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Malaysian Management Journal (MMJ) Vol. 1 No. 2 June 1995

On the Operating Efficiency of the Commercial Banking Sector in Malaysia : Empirical Evidence
Muzafar Shah Habibullah
Faculty of Economics and Management, Universiti Pertanian Malaysia, Malaysia.
 
Abstract Ɩ Full Text
It has been argued and recognised in the literature on economic development that finance is inevitable for economic growth. The ability of financial institutions to perform their basic role as an intermediary between savers and investors in the financial system affects the performance of the economy as a whole. Thus, it is not surprising that the efficiency of the financial markets, particularly the banking sector, must by now be one of the most intensively researched topics in economics, especially in developed countries such as the United States, Canada and the United Kingdom. The purpose of this study is to complement the literature on banking efficiency, with respect to a developing country, namely, Malaysia. In this study, we used three approaches — single-output bank cost function, multiproduct bank cost function and profitability analysis — to identify whether the banking sector in Malaysia exhibits scale economies. The study used cross-sectional data for the 1984-1986 period. Results of our multiproduct bank cost function approach show that, as a whole, the banking sector in Malaysia exhibits decreasing ray average cost or economies of scale. Further, our results indicate that banks exhibit economies of scope or interproduct complementarity among various outputs. However, it was also revealed that foreign banks in Malaysia do not experience scale economies. This is probably due to the fact that current regulations do not permit foreign banks to establish their branches in the country. As such, the banks do not have the opportunity to spread their operating costs more 'evenly' compared to domestic banks.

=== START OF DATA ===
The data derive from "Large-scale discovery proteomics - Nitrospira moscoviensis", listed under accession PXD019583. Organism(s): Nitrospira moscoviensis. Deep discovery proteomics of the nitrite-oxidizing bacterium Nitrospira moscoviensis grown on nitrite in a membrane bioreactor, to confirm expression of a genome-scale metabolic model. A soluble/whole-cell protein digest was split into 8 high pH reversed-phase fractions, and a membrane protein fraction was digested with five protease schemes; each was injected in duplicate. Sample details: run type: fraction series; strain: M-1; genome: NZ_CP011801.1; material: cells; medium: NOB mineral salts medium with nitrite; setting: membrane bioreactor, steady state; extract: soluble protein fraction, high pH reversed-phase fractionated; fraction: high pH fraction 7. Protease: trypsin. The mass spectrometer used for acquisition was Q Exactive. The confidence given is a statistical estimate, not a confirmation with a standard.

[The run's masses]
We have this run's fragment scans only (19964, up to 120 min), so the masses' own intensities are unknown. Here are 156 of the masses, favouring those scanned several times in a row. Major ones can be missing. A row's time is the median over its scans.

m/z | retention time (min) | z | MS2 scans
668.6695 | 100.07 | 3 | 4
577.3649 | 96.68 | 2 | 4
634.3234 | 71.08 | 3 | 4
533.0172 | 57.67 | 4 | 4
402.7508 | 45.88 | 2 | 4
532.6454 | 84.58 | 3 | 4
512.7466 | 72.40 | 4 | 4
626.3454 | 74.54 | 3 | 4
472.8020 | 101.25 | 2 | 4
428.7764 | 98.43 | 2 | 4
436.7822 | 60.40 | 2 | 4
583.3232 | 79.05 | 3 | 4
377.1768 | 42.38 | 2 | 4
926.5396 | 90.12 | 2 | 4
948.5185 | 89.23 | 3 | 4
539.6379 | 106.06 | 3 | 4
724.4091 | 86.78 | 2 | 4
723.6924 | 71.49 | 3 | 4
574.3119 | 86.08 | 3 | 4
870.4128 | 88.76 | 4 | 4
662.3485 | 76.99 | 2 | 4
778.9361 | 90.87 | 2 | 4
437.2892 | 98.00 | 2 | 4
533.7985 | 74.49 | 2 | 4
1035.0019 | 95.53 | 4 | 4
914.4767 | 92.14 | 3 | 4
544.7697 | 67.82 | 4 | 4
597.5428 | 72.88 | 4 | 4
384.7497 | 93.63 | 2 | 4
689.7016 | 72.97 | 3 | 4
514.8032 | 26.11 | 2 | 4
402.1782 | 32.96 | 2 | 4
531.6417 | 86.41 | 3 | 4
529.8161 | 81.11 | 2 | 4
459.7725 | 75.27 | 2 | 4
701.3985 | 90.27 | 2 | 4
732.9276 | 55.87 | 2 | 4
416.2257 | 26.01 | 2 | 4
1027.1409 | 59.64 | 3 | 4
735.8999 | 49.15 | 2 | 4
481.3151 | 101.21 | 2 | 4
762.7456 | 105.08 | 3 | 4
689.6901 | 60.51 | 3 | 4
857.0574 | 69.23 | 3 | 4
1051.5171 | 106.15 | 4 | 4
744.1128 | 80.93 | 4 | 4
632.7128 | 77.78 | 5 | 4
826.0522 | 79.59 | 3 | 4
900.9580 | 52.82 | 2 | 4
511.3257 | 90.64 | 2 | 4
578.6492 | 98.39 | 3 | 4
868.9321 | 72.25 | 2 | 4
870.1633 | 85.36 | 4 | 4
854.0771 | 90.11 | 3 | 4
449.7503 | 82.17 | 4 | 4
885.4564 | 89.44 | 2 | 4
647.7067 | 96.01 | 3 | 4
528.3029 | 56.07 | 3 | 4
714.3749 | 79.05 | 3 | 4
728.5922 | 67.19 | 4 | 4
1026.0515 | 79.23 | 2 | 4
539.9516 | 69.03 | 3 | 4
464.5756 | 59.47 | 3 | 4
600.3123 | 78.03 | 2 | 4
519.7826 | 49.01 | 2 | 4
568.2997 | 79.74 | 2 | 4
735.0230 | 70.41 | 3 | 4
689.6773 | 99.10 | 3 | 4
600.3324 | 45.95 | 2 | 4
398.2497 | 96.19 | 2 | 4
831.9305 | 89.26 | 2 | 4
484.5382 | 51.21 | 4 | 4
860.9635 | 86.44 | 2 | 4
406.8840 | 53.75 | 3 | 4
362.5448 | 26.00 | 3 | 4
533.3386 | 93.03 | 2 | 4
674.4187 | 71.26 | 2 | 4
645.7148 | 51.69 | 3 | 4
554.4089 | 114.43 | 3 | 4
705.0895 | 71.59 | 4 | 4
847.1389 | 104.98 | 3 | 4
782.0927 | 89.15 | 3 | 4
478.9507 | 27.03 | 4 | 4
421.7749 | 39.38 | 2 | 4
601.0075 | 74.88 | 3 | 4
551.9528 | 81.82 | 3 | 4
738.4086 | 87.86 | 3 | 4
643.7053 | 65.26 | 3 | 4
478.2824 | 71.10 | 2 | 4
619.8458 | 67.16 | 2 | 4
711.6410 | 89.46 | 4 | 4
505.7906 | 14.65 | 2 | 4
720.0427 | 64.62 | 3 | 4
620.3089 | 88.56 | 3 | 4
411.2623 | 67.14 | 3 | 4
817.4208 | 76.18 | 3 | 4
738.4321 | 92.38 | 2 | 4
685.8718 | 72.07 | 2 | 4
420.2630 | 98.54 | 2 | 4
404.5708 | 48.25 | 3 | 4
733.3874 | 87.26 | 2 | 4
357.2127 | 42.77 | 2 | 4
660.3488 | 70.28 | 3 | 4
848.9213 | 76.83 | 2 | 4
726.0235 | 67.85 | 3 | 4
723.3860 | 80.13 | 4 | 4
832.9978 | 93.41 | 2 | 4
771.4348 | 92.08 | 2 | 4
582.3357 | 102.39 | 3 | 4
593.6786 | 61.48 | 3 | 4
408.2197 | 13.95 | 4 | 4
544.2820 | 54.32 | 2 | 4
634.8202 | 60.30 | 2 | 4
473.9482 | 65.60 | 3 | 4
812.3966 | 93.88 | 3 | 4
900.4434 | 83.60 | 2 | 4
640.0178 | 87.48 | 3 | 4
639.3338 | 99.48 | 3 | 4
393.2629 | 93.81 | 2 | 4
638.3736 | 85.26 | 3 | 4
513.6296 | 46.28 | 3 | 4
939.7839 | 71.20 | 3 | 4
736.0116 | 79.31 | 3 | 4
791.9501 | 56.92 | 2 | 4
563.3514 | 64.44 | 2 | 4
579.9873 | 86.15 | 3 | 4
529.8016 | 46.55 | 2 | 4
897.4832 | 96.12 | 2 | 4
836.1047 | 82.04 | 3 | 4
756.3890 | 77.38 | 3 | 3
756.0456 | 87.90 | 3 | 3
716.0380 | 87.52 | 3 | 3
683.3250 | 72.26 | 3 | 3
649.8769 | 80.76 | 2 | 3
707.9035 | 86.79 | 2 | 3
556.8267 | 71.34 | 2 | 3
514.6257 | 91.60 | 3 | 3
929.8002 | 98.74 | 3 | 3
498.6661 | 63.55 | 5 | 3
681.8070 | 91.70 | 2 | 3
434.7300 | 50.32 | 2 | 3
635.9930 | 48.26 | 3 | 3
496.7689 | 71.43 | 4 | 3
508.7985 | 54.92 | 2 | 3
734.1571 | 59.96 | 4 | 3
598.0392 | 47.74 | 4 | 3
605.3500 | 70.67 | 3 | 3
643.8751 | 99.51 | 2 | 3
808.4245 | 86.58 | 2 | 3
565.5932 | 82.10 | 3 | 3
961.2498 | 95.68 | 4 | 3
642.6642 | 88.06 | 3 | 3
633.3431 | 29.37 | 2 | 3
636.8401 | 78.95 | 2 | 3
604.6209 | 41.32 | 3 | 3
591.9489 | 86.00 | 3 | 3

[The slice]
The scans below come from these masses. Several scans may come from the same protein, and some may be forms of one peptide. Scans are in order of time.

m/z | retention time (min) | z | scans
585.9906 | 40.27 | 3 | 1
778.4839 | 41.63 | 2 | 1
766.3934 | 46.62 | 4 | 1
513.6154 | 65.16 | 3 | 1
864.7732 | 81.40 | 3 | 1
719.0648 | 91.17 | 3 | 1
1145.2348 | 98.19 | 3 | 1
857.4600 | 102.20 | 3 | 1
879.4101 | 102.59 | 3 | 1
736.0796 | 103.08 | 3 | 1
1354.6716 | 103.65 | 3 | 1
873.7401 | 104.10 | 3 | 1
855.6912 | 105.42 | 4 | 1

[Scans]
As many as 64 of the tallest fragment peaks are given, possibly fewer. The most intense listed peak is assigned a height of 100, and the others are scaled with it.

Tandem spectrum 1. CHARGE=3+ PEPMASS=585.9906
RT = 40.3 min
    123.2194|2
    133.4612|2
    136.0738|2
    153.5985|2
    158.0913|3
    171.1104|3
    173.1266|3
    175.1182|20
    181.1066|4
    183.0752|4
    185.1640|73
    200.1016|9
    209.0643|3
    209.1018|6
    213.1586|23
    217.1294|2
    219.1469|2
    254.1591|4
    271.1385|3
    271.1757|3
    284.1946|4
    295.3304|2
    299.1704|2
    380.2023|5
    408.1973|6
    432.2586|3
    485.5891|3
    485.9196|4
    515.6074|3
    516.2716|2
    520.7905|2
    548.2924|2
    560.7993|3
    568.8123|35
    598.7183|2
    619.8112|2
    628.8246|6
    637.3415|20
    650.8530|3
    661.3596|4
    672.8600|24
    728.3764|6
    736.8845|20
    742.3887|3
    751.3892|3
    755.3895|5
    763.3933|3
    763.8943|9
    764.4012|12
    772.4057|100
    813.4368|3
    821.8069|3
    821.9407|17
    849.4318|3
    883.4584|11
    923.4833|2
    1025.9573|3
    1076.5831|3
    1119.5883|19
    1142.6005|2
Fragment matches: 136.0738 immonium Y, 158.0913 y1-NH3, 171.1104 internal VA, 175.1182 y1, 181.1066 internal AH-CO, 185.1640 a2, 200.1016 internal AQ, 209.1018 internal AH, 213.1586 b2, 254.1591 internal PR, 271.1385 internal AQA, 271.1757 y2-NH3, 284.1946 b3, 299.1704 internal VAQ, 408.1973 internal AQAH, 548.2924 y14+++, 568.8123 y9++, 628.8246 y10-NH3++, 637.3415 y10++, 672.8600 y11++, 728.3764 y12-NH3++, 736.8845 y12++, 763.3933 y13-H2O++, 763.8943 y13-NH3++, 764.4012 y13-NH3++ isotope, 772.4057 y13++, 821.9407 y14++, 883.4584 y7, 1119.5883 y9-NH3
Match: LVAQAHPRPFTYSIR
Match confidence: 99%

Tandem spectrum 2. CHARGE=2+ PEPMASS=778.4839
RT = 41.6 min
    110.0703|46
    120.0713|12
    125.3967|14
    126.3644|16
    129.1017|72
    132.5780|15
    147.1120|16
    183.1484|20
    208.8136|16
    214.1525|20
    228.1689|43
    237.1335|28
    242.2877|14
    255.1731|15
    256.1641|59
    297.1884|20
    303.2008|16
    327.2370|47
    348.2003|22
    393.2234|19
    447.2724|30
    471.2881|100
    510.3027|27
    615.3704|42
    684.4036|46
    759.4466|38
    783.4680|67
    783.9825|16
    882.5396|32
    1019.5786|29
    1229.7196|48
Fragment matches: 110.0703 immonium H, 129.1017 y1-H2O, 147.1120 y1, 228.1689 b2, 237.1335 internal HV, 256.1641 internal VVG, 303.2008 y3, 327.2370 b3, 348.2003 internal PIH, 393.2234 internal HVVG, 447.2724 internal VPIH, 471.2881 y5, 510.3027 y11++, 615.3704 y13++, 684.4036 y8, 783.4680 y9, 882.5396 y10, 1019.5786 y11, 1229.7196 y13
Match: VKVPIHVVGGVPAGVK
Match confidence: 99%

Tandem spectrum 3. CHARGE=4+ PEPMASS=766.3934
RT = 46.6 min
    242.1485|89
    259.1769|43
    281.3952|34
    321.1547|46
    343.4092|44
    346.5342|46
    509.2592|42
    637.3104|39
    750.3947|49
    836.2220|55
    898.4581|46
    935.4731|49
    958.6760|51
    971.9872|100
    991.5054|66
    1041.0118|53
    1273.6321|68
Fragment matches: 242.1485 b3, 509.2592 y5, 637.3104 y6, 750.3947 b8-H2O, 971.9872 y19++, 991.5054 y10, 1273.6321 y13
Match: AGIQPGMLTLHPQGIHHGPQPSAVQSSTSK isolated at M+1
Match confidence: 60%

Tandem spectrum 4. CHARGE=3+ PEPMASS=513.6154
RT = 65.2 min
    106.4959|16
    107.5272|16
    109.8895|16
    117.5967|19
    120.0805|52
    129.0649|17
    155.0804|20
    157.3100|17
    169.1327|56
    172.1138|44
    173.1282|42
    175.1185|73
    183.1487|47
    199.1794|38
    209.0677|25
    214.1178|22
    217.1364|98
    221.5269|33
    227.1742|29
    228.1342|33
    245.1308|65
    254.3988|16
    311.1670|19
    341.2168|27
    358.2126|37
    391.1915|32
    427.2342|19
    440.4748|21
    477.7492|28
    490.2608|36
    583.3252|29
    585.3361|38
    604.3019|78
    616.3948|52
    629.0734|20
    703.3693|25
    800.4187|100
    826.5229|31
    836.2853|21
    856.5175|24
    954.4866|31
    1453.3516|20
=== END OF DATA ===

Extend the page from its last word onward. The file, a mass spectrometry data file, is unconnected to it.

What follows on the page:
Addressing The Customers: The Influence Of Status, Physical Contact, And Age On Customers' Level Of Irritation
Nik Rahimah Nik Yacob & Mohammad Naim Ahmad